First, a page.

The Great Hunger of 1845 to 1852 cast a long shadow over the subsequent history of Ireland and its diaspora. Since 1995, there has been a renewed interest in studying this event, not only by history scholars and students, but by archeologists, artists, musicians, scientists, folklorists, etc., all of which has added greatly to our understanding of
This book is about the Irish District Court which is a key linchpin in the Irish criminal justice system. The District Court is the court in which all persons charged with criminal offences are initially processed and, despite its limited jurisdiction, it accounts for the majority of committals to Irish prisons.
This collection features eight plays and six interviews with migrant and Irish-born theatre artists who are producing work at the intersection of interculturalism and inward-migration in Ireland during the first decades of the 21st Century.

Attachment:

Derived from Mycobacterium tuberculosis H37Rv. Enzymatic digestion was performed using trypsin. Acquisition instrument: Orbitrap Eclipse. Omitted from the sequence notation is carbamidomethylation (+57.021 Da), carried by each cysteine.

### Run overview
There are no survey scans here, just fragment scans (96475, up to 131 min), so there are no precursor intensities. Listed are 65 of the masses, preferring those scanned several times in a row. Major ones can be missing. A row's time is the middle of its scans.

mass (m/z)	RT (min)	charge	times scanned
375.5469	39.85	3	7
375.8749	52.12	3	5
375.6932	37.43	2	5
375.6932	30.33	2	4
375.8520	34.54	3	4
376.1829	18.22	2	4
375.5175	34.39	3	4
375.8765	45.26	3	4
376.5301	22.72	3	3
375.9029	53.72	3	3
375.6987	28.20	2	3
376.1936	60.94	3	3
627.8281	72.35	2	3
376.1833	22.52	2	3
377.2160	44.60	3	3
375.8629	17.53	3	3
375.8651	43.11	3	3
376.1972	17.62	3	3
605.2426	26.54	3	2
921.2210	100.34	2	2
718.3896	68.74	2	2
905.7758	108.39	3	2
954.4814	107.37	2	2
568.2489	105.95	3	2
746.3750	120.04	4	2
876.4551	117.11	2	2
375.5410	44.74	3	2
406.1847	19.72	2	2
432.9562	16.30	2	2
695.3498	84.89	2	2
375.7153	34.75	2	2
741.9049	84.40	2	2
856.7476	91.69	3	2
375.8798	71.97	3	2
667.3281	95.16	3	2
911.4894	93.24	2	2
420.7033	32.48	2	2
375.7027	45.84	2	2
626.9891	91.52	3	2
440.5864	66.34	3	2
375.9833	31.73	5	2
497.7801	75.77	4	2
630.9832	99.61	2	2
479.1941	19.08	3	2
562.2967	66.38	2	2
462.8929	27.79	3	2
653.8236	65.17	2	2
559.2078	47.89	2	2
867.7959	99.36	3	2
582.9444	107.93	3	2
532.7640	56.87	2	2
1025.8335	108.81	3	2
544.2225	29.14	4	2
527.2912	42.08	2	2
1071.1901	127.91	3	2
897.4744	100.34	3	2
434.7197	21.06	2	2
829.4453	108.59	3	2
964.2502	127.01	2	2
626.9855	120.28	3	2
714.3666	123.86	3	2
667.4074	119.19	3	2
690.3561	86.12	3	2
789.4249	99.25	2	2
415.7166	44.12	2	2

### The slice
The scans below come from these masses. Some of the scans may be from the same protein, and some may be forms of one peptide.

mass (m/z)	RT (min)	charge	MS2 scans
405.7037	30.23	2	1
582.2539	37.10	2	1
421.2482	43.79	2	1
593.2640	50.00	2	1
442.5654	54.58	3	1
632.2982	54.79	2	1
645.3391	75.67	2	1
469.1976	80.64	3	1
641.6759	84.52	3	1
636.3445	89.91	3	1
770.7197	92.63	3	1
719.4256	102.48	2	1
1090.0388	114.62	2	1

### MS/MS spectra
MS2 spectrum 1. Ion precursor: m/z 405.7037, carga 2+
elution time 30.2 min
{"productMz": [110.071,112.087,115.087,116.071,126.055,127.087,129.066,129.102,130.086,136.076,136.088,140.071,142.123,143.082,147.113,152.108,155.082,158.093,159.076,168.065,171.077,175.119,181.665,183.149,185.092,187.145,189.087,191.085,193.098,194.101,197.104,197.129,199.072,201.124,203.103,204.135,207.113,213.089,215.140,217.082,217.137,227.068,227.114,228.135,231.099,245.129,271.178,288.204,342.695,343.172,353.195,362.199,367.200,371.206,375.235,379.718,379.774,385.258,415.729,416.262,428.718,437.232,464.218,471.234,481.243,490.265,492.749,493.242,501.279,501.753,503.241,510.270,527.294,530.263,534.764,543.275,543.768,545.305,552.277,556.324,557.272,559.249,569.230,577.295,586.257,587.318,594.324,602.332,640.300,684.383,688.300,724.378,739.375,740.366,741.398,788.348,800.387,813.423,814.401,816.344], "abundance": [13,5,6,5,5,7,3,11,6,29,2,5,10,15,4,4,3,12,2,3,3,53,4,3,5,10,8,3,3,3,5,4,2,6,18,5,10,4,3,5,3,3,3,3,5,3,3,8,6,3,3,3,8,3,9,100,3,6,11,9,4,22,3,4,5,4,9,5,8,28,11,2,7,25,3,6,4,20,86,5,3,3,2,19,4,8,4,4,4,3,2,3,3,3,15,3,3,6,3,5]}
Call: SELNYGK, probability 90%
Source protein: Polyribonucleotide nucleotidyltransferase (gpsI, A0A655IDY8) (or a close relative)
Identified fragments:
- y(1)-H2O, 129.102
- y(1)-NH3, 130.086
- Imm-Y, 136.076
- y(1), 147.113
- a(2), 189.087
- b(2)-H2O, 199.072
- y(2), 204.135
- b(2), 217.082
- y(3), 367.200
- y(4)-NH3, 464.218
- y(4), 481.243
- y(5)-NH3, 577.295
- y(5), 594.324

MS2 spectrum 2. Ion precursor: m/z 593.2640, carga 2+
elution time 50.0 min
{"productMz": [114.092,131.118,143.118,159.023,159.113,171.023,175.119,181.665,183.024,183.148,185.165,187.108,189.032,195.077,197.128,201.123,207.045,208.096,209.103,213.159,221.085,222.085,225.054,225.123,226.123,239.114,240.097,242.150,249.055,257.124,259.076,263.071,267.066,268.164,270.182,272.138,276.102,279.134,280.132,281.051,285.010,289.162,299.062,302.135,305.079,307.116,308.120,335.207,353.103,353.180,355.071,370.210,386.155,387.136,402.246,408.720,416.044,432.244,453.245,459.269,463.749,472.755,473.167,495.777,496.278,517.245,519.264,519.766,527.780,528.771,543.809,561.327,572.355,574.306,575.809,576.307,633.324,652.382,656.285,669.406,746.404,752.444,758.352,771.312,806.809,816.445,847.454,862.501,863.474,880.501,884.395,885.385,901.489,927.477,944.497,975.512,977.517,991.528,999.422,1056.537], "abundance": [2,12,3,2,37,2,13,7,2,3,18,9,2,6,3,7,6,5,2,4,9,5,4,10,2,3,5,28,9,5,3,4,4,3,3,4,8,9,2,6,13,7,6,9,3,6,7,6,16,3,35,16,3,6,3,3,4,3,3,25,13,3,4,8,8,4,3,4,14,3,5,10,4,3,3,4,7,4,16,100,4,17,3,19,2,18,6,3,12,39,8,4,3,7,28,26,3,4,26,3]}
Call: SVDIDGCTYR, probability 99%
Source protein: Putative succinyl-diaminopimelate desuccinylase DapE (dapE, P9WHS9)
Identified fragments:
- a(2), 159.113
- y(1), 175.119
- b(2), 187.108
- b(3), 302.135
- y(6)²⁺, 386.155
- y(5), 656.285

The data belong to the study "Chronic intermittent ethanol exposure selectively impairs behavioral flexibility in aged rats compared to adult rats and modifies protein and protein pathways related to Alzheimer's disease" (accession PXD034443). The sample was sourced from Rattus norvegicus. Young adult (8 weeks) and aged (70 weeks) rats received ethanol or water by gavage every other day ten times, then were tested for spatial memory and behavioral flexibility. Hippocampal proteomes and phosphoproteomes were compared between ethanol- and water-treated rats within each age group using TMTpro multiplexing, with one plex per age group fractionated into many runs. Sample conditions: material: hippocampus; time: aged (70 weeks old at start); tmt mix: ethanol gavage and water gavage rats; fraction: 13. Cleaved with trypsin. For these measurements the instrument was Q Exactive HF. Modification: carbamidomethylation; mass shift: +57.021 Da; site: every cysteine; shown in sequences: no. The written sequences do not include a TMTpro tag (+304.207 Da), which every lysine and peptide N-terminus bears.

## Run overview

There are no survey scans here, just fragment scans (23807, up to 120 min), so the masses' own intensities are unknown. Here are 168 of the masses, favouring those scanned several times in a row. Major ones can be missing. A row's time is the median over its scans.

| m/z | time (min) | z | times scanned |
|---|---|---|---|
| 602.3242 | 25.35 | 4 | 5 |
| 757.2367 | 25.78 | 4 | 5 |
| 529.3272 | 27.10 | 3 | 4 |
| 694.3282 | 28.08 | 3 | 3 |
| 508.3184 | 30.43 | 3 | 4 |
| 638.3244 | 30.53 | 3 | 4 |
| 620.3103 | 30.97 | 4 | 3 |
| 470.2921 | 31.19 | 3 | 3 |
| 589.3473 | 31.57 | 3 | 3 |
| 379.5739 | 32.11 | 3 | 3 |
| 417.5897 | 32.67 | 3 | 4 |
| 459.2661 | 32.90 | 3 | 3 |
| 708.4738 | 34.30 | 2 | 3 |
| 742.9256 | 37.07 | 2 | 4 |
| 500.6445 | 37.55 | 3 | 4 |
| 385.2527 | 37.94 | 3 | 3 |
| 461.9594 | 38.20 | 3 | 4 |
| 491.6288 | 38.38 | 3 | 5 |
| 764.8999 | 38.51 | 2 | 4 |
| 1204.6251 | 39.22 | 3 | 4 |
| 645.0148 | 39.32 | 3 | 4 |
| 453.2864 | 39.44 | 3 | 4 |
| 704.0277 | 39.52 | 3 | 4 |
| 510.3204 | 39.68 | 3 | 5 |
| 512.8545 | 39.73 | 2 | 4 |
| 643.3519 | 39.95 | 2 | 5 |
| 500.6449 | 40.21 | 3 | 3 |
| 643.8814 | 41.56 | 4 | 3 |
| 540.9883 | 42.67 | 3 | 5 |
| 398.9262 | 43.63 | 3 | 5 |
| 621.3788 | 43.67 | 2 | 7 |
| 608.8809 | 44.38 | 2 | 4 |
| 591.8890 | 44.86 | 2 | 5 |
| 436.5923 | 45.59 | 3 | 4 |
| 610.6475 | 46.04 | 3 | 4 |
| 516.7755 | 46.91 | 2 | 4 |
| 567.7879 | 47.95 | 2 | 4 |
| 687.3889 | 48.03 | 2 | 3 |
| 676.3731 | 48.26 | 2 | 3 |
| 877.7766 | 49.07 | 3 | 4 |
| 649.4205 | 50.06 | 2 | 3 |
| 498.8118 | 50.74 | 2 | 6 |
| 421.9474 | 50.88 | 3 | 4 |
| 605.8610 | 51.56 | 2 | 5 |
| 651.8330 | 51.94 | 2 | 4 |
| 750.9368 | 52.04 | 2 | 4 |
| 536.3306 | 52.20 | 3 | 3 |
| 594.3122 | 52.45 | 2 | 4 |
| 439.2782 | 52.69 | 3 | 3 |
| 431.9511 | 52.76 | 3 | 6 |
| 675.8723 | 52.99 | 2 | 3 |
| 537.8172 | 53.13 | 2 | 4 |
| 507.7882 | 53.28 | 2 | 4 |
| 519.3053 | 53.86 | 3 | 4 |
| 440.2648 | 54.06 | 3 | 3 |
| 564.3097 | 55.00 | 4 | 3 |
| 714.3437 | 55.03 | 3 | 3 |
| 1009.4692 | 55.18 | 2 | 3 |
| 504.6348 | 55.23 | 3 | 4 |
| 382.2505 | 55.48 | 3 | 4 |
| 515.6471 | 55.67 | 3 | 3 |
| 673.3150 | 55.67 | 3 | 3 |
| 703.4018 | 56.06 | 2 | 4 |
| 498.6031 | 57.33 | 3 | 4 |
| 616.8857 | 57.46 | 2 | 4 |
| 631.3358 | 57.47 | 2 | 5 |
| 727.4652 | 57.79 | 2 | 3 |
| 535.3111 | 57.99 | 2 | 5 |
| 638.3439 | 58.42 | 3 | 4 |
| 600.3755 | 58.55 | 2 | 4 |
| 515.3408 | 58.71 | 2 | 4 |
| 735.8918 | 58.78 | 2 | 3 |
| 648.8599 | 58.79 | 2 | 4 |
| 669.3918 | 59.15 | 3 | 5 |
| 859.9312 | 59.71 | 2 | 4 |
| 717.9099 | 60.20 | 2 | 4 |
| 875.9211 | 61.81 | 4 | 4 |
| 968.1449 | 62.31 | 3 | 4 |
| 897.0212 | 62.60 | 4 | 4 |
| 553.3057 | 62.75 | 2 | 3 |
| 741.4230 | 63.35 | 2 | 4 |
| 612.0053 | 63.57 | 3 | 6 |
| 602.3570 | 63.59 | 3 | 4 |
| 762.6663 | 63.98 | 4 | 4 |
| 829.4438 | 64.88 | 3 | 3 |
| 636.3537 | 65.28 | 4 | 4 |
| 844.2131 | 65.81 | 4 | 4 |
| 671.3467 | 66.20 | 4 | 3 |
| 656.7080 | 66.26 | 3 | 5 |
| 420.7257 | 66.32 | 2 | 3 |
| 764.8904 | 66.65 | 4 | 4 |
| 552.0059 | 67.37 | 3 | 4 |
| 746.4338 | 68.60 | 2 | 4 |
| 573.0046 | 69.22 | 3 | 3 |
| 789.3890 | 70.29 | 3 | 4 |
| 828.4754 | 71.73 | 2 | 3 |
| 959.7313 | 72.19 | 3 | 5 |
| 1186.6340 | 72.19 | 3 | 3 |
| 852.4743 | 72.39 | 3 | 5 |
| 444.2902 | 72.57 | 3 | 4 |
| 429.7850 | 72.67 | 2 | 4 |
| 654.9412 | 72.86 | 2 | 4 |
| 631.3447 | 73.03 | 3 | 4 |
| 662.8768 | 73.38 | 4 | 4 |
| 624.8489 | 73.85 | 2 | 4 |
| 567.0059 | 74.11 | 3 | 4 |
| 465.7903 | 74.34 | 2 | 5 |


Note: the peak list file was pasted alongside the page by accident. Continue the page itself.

The Atlas of the Irish Revolution draws together existing and ongoing new research into the revolutionary period in a broad ranging and inclusive manner. It includes contributions from leading scholars across a range of disciplines
The first comprehensive study of sport in Donegal throughout the period from 1880 until 1935. In assessing developments at a local and national level, it examines how structures for competitions and teams underwent a significant change within the county and throughout Ireland from the late Victorian period to the beginning of the Irish Free State.
This is a fresh and original account of the most telling era in Dublin's development. Diarmuid O Grada depicts the Georgian city as a place of conflict where sharp divisions arose between the haves and have-nots. His work reveals the causes of this upheaval and its impact on ordinary Dubliners.
John McGahern (1934-2006) has been widely acknowledged as one of the foremost Irish prose writers of the twentieth and the early twenty-first century. McGahern has traditionally been regarded as a 'chronicler' of the lives of farmers, teachers and policemen in the Irish midlands in the twentieth century.
The 1916 Irish Rebellion is the companion book to a three-part documentary series to be broadcast worldwide in 2016. Narrated by Liam Neeson, the documentary, entitled "1916 The Irish Rebellion," and its related seventy-minute version are initiatives of the Keough-Naughton Institute for Irish Studies at the University of Notre Dame.